I was writing about the failure of painkillers 2013, 7 years ago - on this very day! My blog, 'The Failure of Painkilling Drugs' arose after I read an article in the GP e-magazine, Pulse, in which a doctor asked an important question - what have GP's been left with to treat patients with chronic pain?" The article stated:
"... GP options for managing persistent pain in their patients have declined markedly over the past decade, but it seems we may have finally reached crisis point".
The story in 2013 was that all the main painkilling drugs were known to cause so much damage to patients, and had so many restrictions placed on prescribing them, doctors had nothing left to give patients suffering long-term pain.
So what has happened over the past 7 years? How has conventional medicine responded to this self-declared crisis? The answer can be found in this recent Pulse article, dated 28th August 2020, entitled "Proposed Ban on Opioids for chronic pain leaves GP's with scant options".
So the answer is clear - nothing has happened over the last 7 years!
The 2013 article had doctors expressing concern about the bare medicine cupboard. Since then there have been no new painkilling drugs. Sp doctors continue to prescribe the same old drugs, in full knowledge of their ineffectiveness, and their dangers to health. They have been prescribing more opioids, which has led to the disasters in the USA, Europe and elsewhere. But essentially, doctor continue to do what they have been told not to do for the last 7 years - and more. They remain in the same position.
The reason for the 2020 article in Pulse was that NICE (the National Institute of Clinical Excellence) reported that there was a lack of evidence for the effectiveness of opioids, along with evidence of long-term harm. It was this that had persuaded them to recommend against the prescription of opioid drugs for people in chronic pain. So they advised doctors to stop prescribing opioids.
The guidance, however, went much further, stating that all the other main painkilling drugs were now considered too harmful to prescribe to patients:
“Do not offer any of the following, by any route, to people aged 16 years and over to manage chronic primary pain; opioids; non-steroidal anti-inflammatory (SSRI) drugs; Benzodiazepines;anti-epileptic drugs including gabapentinoids; Paracetamol; Ketamine; Corticosteroids and antipsychotics”
So what, we might ask, can doctors prescribe to people in long-term pain? In other words, what is the answer to the question doctors were already asking, 7 years ago? There is, of course, nothing. Conventional medicine has absolutely nothing to offer.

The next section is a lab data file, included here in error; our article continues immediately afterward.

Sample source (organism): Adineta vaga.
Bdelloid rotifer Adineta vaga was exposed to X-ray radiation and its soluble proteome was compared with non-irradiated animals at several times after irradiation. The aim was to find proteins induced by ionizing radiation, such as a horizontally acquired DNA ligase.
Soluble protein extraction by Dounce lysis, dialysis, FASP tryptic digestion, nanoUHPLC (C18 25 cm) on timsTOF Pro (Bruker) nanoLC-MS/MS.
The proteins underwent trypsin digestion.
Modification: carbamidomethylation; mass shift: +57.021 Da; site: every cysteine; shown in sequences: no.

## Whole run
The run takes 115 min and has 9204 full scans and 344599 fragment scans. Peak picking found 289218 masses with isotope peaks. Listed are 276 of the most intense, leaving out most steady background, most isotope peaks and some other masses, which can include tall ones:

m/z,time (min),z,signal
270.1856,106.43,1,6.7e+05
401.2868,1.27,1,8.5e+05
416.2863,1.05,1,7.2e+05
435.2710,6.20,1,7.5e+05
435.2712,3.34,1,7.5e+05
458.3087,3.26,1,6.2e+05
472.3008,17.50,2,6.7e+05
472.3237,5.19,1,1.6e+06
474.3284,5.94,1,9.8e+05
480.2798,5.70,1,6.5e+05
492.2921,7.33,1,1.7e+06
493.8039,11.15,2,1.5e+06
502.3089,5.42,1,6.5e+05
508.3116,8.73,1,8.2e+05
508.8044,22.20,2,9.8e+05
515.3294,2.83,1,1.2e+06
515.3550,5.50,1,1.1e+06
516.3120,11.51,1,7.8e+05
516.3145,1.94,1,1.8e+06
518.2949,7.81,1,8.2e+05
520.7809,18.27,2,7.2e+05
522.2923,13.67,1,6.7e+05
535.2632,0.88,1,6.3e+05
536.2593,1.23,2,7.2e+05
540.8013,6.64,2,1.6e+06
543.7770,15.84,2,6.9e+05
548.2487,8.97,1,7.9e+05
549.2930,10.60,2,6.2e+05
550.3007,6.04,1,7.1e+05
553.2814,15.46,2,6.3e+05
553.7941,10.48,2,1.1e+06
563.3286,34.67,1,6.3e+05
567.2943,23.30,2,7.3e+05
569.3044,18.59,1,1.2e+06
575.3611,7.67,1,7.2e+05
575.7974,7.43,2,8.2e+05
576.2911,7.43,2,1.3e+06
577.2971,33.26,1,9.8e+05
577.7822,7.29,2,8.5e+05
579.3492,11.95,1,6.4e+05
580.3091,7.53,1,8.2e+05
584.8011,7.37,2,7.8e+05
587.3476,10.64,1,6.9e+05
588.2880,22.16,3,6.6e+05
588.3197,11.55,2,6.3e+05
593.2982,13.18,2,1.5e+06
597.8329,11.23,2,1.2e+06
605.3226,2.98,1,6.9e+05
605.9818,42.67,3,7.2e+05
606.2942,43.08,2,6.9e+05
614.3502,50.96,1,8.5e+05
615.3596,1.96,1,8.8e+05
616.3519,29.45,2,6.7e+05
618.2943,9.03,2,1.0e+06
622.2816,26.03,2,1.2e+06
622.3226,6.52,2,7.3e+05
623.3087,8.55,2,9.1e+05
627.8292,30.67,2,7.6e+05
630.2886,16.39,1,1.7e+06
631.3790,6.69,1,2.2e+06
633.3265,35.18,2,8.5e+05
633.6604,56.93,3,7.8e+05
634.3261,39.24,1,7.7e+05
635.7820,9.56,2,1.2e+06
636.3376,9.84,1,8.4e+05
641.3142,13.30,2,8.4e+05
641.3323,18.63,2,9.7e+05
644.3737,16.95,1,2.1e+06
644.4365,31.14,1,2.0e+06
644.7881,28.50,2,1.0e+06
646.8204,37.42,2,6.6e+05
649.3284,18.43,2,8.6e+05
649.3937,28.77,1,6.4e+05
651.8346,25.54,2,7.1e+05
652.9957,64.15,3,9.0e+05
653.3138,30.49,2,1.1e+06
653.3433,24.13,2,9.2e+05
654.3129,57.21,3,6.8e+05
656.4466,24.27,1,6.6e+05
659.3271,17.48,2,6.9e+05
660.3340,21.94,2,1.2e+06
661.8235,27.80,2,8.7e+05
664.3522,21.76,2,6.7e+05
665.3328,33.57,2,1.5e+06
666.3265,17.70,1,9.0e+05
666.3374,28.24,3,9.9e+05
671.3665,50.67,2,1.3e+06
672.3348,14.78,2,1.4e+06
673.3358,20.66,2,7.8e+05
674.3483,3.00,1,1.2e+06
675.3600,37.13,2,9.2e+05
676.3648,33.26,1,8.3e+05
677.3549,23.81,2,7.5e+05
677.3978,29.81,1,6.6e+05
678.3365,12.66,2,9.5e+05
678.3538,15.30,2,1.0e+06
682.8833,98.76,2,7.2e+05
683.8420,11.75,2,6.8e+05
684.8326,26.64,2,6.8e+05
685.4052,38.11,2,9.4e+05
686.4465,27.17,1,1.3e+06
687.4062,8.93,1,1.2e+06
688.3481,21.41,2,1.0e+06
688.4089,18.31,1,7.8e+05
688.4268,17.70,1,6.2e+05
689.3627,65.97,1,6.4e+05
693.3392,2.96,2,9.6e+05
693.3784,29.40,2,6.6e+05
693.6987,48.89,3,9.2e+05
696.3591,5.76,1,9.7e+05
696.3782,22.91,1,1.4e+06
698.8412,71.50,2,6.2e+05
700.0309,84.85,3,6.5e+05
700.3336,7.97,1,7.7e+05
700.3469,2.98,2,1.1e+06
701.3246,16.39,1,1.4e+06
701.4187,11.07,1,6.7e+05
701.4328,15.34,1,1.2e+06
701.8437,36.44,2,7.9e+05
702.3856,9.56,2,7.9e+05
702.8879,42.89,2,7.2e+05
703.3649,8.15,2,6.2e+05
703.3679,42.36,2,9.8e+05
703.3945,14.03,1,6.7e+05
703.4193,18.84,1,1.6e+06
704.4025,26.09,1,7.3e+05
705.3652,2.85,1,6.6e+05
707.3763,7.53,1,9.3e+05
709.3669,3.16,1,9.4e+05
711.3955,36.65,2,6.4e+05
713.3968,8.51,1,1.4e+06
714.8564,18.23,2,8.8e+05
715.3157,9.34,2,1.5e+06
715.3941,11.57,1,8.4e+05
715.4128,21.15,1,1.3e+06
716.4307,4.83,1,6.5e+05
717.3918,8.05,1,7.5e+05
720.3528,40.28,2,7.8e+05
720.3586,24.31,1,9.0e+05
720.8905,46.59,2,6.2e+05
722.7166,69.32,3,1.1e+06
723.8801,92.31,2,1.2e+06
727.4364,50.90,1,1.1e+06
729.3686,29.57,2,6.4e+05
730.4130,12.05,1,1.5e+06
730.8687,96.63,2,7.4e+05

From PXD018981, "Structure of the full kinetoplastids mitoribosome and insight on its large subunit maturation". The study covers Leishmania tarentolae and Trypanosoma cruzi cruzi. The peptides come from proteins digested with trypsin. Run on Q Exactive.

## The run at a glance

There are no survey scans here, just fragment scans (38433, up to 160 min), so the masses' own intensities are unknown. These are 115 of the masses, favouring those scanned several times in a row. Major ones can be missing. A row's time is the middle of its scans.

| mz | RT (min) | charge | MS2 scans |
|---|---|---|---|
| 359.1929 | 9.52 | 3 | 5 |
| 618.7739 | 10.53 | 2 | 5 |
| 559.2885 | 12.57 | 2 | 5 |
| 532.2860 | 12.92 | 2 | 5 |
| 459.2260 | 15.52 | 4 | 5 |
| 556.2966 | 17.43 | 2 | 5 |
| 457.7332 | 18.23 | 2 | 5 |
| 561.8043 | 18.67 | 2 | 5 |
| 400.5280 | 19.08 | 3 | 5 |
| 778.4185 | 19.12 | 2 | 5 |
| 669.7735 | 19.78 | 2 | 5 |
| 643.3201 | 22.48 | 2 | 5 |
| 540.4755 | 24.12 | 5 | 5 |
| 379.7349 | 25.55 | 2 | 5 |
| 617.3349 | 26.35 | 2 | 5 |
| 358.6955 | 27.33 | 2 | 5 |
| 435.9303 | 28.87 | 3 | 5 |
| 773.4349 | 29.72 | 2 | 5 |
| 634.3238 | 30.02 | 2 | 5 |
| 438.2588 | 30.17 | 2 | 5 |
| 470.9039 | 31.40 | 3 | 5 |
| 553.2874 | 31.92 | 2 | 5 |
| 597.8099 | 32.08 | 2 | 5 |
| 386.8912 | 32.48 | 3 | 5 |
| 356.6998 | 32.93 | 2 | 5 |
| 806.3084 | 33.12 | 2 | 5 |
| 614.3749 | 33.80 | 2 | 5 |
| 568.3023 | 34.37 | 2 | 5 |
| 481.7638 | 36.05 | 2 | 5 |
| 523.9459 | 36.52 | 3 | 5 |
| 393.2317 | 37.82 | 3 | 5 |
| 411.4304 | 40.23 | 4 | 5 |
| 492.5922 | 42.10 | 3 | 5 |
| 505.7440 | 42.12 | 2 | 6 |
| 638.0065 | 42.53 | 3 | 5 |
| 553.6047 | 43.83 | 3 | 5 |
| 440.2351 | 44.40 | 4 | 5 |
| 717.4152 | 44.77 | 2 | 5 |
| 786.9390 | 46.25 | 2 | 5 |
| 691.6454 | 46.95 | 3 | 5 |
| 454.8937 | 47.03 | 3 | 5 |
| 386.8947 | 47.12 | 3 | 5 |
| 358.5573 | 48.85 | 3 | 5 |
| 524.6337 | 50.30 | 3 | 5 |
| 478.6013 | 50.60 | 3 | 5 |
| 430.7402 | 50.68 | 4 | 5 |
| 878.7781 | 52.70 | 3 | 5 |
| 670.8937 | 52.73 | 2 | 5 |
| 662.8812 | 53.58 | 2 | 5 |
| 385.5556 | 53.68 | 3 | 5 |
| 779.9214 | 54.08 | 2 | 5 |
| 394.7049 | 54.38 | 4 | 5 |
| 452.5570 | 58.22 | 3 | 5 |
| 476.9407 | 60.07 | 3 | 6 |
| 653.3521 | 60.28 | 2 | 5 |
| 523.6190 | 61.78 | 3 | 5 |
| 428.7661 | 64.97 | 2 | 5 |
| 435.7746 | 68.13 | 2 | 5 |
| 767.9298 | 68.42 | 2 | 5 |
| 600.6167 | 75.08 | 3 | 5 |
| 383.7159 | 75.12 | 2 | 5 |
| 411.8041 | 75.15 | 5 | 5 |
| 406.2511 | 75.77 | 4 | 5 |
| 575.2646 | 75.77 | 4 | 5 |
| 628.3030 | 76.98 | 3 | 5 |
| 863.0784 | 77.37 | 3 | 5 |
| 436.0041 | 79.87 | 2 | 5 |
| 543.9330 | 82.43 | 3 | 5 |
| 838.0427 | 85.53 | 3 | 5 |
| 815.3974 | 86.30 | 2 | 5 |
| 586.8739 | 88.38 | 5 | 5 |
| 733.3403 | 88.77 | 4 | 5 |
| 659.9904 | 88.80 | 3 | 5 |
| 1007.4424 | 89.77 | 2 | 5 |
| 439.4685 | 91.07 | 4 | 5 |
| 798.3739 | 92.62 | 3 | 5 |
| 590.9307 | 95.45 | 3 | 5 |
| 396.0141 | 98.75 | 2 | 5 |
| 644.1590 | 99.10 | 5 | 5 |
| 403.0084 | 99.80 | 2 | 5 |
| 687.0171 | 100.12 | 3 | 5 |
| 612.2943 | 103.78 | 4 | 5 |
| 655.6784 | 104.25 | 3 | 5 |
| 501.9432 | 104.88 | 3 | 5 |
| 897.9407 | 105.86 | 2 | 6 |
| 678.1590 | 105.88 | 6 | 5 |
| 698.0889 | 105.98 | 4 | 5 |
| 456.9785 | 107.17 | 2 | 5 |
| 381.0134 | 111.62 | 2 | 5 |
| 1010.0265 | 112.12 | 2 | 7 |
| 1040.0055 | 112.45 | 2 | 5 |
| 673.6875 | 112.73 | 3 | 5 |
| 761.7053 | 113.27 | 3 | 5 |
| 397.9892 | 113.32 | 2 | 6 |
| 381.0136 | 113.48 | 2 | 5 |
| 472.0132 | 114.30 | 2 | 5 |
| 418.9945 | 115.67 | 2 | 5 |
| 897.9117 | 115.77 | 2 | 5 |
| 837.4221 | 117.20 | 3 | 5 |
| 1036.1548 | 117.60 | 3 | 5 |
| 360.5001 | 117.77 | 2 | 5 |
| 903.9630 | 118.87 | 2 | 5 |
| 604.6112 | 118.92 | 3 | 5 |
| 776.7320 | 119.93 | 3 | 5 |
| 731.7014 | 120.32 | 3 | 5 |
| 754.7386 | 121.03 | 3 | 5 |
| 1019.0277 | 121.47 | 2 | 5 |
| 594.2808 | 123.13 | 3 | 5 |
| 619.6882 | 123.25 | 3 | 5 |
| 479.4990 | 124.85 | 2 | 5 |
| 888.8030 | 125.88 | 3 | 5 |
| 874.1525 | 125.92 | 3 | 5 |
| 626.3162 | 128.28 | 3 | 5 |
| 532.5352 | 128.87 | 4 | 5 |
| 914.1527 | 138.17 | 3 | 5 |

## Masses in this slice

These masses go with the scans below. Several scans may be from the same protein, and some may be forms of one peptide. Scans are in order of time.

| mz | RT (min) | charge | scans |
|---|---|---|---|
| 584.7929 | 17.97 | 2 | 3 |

Earlier, Public Health England had undertaken a review into prescription drug addiction, revealing that about 1 in 4 adults (about 11 million people in England alone) had a prescription for antidepressants, opioids, gabapentinoids, benzodiazepines; and that admissions to rehabilitation facilities for prescription drug addiction had risen by about 40% in the last 18 months.
This encapsulates the performance of what we call our 'National Health Service', a 'service' on which we are being repeatedly being asked to spend more money, year by year - a health service that can offer people in pain only dangerous failed drugs.
Nice estimated that between one-third and half of the population may be affected by chronic pain while almost half of people with the condition have a diagnosis of depression and two-thirds are unable to work because of it.
The conventional medical establishment, which now operates a monopoly within the NHS, has no effective treatment capable of dealing with this ever-growing epidemic of long-term pain.
So what will the situation be in another 7 years time? I predict that doctors will still be prescribing the same old failed drugs, all mentioned above; that the epidemic of long-term pain will have increased; and that some conventional health body will again provide doctors with more guidance - they should not be prescribing these same drugs to patients. And that doctors will continue to ask, despairingly, what else can they do?
There is only one sensible answer - to move to natural medical therapies, to join an increasing (but still small) number of patients who are already doing so. And perhaps it is worth pointing out that no-one has to wait another 7 years in order to do so.